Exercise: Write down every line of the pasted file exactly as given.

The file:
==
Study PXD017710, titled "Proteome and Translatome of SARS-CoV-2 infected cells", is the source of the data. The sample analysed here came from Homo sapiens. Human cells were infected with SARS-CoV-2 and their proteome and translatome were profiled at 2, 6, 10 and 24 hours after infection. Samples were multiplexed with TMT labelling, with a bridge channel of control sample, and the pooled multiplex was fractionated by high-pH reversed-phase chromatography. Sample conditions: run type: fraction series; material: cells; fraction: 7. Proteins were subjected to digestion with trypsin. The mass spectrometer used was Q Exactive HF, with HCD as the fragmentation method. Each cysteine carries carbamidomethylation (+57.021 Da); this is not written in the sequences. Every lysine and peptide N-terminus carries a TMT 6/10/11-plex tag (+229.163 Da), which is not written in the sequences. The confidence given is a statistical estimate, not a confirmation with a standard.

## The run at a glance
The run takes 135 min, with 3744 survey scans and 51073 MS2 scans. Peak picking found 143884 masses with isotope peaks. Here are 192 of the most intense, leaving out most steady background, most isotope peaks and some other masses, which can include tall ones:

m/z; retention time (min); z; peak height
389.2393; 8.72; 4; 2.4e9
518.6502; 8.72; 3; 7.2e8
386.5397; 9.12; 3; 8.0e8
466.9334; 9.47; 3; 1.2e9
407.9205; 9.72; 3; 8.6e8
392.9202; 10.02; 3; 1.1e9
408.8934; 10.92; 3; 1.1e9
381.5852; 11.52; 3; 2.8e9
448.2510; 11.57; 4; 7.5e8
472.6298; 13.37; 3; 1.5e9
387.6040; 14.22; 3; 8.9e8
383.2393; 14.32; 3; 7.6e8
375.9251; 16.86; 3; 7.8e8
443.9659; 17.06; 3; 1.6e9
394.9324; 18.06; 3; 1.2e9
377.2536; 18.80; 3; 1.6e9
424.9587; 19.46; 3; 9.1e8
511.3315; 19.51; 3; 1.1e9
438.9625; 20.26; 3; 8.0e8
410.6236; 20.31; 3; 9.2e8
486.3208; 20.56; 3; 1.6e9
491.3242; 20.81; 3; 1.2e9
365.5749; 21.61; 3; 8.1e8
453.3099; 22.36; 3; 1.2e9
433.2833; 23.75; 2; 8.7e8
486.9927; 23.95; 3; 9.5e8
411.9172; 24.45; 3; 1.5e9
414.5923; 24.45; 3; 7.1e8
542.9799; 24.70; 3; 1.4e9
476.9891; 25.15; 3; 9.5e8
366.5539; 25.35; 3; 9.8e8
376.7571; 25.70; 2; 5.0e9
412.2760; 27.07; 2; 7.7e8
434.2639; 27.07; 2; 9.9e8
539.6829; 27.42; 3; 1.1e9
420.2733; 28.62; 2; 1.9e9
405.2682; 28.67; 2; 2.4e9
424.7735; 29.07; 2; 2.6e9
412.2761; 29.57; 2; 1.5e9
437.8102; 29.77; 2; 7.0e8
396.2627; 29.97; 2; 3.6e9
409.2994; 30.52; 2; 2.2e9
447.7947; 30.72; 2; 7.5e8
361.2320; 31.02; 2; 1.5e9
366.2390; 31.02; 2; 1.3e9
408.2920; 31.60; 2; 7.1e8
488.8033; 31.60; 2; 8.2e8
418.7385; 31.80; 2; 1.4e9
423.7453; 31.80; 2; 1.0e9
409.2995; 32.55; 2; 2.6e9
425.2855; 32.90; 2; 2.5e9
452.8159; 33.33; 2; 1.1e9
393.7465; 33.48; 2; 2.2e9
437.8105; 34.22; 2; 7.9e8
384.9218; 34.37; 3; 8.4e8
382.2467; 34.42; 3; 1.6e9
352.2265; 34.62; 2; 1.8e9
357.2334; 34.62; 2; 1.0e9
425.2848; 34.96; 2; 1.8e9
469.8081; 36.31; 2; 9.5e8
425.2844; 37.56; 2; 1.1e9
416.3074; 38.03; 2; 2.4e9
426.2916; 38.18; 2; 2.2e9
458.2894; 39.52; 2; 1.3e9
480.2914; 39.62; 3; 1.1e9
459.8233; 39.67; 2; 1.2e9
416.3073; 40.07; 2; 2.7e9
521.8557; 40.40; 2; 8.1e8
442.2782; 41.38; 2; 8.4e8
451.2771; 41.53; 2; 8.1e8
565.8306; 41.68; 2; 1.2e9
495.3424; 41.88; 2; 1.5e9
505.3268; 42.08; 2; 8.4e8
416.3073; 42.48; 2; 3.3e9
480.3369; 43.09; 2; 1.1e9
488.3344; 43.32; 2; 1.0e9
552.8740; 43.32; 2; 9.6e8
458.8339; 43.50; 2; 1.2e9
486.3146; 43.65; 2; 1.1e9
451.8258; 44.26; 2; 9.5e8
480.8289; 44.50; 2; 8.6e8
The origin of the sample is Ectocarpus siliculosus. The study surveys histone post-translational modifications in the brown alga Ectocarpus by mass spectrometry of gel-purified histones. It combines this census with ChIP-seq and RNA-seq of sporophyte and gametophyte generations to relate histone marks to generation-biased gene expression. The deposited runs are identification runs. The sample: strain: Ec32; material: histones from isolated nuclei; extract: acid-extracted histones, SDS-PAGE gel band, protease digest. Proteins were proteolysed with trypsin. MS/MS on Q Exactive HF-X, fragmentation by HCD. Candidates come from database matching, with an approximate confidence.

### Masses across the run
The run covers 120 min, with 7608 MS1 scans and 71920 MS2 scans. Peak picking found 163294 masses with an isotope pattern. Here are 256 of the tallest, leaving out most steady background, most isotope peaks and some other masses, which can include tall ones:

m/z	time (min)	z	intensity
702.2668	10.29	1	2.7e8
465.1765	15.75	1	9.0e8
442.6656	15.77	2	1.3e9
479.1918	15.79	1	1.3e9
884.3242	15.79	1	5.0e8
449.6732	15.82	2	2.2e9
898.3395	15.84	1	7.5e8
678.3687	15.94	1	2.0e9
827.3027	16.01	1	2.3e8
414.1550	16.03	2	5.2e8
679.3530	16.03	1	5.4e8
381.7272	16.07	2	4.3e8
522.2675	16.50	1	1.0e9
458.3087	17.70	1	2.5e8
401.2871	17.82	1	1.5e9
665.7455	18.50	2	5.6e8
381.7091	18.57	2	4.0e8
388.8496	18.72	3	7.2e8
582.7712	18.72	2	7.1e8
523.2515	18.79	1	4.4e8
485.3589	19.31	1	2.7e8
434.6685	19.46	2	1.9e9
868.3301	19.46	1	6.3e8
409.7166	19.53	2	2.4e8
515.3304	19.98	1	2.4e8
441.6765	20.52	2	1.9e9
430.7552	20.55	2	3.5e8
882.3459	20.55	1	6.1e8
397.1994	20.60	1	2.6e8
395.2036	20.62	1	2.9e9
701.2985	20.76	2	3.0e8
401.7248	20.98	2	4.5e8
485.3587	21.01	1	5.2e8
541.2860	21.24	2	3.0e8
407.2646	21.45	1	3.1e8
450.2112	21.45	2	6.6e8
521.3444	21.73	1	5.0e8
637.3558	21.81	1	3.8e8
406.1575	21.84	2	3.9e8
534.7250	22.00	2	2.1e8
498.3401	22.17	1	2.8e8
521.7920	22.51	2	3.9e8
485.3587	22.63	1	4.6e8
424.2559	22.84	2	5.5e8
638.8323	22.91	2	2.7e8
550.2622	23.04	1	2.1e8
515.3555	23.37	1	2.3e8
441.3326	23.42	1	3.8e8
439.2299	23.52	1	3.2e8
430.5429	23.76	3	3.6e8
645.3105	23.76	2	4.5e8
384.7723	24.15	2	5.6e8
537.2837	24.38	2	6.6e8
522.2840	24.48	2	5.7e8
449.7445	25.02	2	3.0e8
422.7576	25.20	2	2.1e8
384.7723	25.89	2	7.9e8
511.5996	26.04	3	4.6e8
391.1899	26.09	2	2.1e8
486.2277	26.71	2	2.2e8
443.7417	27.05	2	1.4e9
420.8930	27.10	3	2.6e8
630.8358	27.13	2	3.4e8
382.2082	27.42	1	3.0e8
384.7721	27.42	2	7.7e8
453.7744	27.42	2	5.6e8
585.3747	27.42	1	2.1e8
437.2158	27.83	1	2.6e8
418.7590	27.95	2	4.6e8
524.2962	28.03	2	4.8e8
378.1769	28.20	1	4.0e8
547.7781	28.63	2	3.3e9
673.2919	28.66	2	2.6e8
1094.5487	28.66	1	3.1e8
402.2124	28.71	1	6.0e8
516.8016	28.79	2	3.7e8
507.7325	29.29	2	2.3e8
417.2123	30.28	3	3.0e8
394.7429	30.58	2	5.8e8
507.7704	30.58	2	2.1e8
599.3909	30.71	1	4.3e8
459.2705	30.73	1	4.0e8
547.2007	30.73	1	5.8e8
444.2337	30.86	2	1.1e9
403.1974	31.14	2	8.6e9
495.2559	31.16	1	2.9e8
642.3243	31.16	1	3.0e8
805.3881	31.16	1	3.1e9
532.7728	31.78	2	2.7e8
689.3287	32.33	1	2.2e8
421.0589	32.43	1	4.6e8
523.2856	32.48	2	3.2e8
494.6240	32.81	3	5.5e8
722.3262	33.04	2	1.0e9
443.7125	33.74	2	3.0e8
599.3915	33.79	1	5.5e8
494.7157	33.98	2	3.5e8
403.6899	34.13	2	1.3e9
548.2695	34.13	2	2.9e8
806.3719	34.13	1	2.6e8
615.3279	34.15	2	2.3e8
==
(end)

Study PXD017710, titled "Proteome and Translatome of SARS-CoV-2 infected cells", is the source of the data. The sample analysed here came from Homo sapiens. Human cells were infected with SARS-CoV-2 and their proteome and translatome were profiled at 2, 6, 10 and 24 hours after infection. Samples were multiplexed with TMT labelling, with a bridge channel of control sample, and the pooled multiplex was fractionated by high-pH reversed-phase chromatography. Sample conditions: run type: fraction series; material: cells; fraction: 7. Proteins were subjected to digestion with trypsin. The mass spectrometer used was Q Exactive HF, with HCD as the fragmentation method. Each cysteine carries carbamidomethylation (+57.021 Da); this is not written in the sequences. Every lysine and peptide N-terminus carries a TMT 6/10/11-plex tag (+229.163 Da), which is not written in the sequences. The confidence given is a statistical estimate, not a confirmation with a standard.

## The run at a glance
The run takes 135 min, with 3744 survey scans and 51073 MS2 scans. Peak picking found 143884 masses with isotope peaks. Here are 192 of the most intense, leaving out most steady background, most isotope peaks and some other masses, which can include tall ones:

m/z; retention time (min); z; peak height
389.2393; 8.72; 4; 2.4e9
518.6502; 8.72; 3; 7.2e8
386.5397; 9.12; 3; 8.0e8
466.9334; 9.47; 3; 1.2e9
407.9205; 9.72; 3; 8.6e8
392.9202; 10.02; 3; 1.1e9
408.8934; 10.92; 3; 1.1e9
381.5852; 11.52; 3; 2.8e9
448.2510; 11.57; 4; 7.5e8
472.6298; 13.37; 3; 1.5e9
387.6040; 14.22; 3; 8.9e8
383.2393; 14.32; 3; 7.6e8
375.9251; 16.86; 3; 7.8e8
443.9659; 17.06; 3; 1.6e9
394.9324; 18.06; 3; 1.2e9
377.2536; 18.80; 3; 1.6e9
424.9587; 19.46; 3; 9.1e8
511.3315; 19.51; 3; 1.1e9
438.9625; 20.26; 3; 8.0e8
410.6236; 20.31; 3; 9.2e8
486.3208; 20.56; 3; 1.6e9
491.3242; 20.81; 3; 1.2e9
365.5749; 21.61; 3; 8.1e8
453.3099; 22.36; 3; 1.2e9
433.2833; 23.75; 2; 8.7e8
486.9927; 23.95; 3; 9.5e8
411.9172; 24.45; 3; 1.5e9
414.5923; 24.45; 3; 7.1e8
542.9799; 24.70; 3; 1.4e9
476.9891; 25.15; 3; 9.5e8
366.5539; 25.35; 3; 9.8e8
376.7571; 25.70; 2; 5.0e9
412.2760; 27.07; 2; 7.7e8
434.2639; 27.07; 2; 9.9e8
539.6829; 27.42; 3; 1.1e9
420.2733; 28.62; 2; 1.9e9
405.2682; 28.67; 2; 2.4e9
424.7735; 29.07; 2; 2.6e9
412.2761; 29.57; 2; 1.5e9
437.8102; 29.77; 2; 7.0e8
396.2627; 29.97; 2; 3.6e9
409.2994; 30.52; 2; 2.2e9
447.7947; 30.72; 2; 7.5e8
361.2320; 31.02; 2; 1.5e9
366.2390; 31.02; 2; 1.3e9
408.2920; 31.60; 2; 7.1e8
488.8033; 31.60; 2; 8.2e8
418.7385; 31.80; 2; 1.4e9
423.7453; 31.80; 2; 1.0e9
409.2995; 32.55; 2; 2.6e9
425.2855; 32.90; 2; 2.5e9
452.8159; 33.33; 2; 1.1e9
393.7465; 33.48; 2; 2.2e9
437.8105; 34.22; 2; 7.9e8
384.9218; 34.37; 3; 8.4e8
382.2467; 34.42; 3; 1.6e9
352.2265; 34.62; 2; 1.8e9
357.2334; 34.62; 2; 1.0e9
425.2848; 34.96; 2; 1.8e9
469.8081; 36.31; 2; 9.5e8
425.2844; 37.56; 2; 1.1e9
416.3074; 38.03; 2; 2.4e9
426.2916; 38.18; 2; 2.2e9
458.2894; 39.52; 2; 1.3e9
480.2914; 39.62; 3; 1.1e9
459.8233; 39.67; 2; 1.2e9
416.3073; 40.07; 2; 2.7e9
521.8557; 40.40; 2; 8.1e8
442.2782; 41.38; 2; 8.4e8
451.2771; 41.53; 2; 8.1e8
565.8306; 41.68; 2; 1.2e9
495.3424; 41.88; 2; 1.5e9
505.3268; 42.08; 2; 8.4e8
416.3073; 42.48; 2; 3.3e9
480.3369; 43.09; 2; 1.1e9
488.3344; 43.32; 2; 1.0e9
552.8740; 43.32; 2; 9.6e8
458.8339; 43.50; 2; 1.2e9
486.3146; 43.65; 2; 1.1e9
451.8258; 44.26; 2; 9.5e8
480.8289; 44.50; 2; 8.6e8
The origin of the sample is Ectocarpus siliculosus. The study surveys histone post-translational modifications in the brown alga Ectocarpus by mass spectrometry of gel-purified histones. It combines this census with ChIP-seq and RNA-seq of sporophyte and gametophyte generations to relate histone marks to generation-biased gene expression. The deposited runs are identification runs. The sample: strain: Ec32; material: histones from isolated nuclei; extract: acid-extracted histones, SDS-PAGE gel band, protease digest. Proteins were proteolysed with trypsin. MS/MS on Q Exactive HF-X, fragmentation by HCD. Candidates come from database matching, with an approximate confidence.

### Masses across the run
The run covers 120 min, with 7608 MS1 scans and 71920 MS2 scans. Peak picking found 163294 masses with an isotope pattern. Here are 256 of the tallest, leaving out most steady background, most isotope peaks and some other masses, which can include tall ones:

m/z	time (min)	z	intensity
702.2668	10.29	1	2.7e8
465.1765	15.75	1	9.0e8
442.6656	15.77	2	1.3e9
479.1918	15.79	1	1.3e9
884.3242	15.79	1	5.0e8
449.6732	15.82	2	2.2e9
898.3395	15.84	1	7.5e8
678.3687	15.94	1	2.0e9
827.3027	16.01	1	2.3e8
414.1550	16.03	2	5.2e8
679.3530	16.03	1	5.4e8
381.7272	16.07	2	4.3e8
522.2675	16.50	1	1.0e9
458.3087	17.70	1	2.5e8
401.2871	17.82	1	1.5e9
665.7455	18.50	2	5.6e8
381.7091	18.57	2	4.0e8
388.8496	18.72	3	7.2e8
582.7712	18.72	2	7.1e8
523.2515	18.79	1	4.4e8
485.3589	19.31	1	2.7e8
434.6685	19.46	2	1.9e9
868.3301	19.46	1	6.3e8
409.7166	19.53	2	2.4e8
515.3304	19.98	1	2.4e8
441.6765	20.52	2	1.9e9
430.7552	20.55	2	3.5e8
882.3459	20.55	1	6.1e8
397.1994	20.60	1	2.6e8
395.2036	20.62	1	2.9e9
701.2985	20.76	2	3.0e8
401.7248	20.98	2	4.5e8
485.3587	21.01	1	5.2e8
541.2860	21.24	2	3.0e8
407.2646	21.45	1	3.1e8
450.2112	21.45	2	6.6e8
521.3444	21.73	1	5.0e8
637.3558	21.81	1	3.8e8
406.1575	21.84	2	3.9e8
534.7250	22.00	2	2.1e8
498.3401	22.17	1	2.8e8
521.7920	22.51	2	3.9e8
485.3587	22.63	1	4.6e8
424.2559	22.84	2	5.5e8
638.8323	22.91	2	2.7e8
550.2622	23.04	1	2.1e8
515.3555	23.37	1	2.3e8
441.3326	23.42	1	3.8e8
439.2299	23.52	1	3.2e8
430.5429	23.76	3	3.6e8
645.3105	23.76	2	4.5e8
384.7723	24.15	2	5.6e8
537.2837	24.38	2	6.6e8
522.2840	24.48	2	5.7e8
449.7445	25.02	2	3.0e8
422.7576	25.20	2	2.1e8
384.7723	25.89	2	7.9e8
511.5996	26.04	3	4.6e8
391.1899	26.09	2	2.1e8
486.2277	26.71	2	2.2e8
443.7417	27.05	2	1.4e9
420.8930	27.10	3	2.6e8
630.8358	27.13	2	3.4e8
382.2082	27.42	1	3.0e8
384.7721	27.42	2	7.7e8
453.7744	27.42	2	5.6e8
585.3747	27.42	1	2.1e8
437.2158	27.83	1	2.6e8
418.7590	27.95	2	4.6e8
524.2962	28.03	2	4.8e8
378.1769	28.20	1	4.0e8
547.7781	28.63	2	3.3e9
673.2919	28.66	2	2.6e8
1094.5487	28.66	1	3.1e8
402.2124	28.71	1	6.0e8
516.8016	28.79	2	3.7e8
507.7325	29.29	2	2.3e8
417.2123	30.28	3	3.0e8
394.7429	30.58	2	5.8e8
507.7704	30.58	2	2.1e8
599.3909	30.71	1	4.3e8
459.2705	30.73	1	4.0e8
547.2007	30.73	1	5.8e8
444.2337	30.86	2	1.1e9
403.1974	31.14	2	8.6e9
495.2559	31.16	1	2.9e8
642.3243	31.16	1	3.0e8
805.3881	31.16	1	3.1e9
532.7728	31.78	2	2.7e8
689.3287	32.33	1	2.2e8
421.0589	32.43	1	4.6e8
523.2856	32.48	2	3.2e8
494.6240	32.81	3	5.5e8
722.3262	33.04	2	1.0e9
443.7125	33.74	2	3.0e8
599.3915	33.79	1	5.5e8
494.7157	33.98	2	3.5e8
403.6899	34.13	2	1.3e9
548.2695	34.13	2	2.9e8
806.3719	34.13	1	2.6e8
615.3279	34.15	2	2.3e8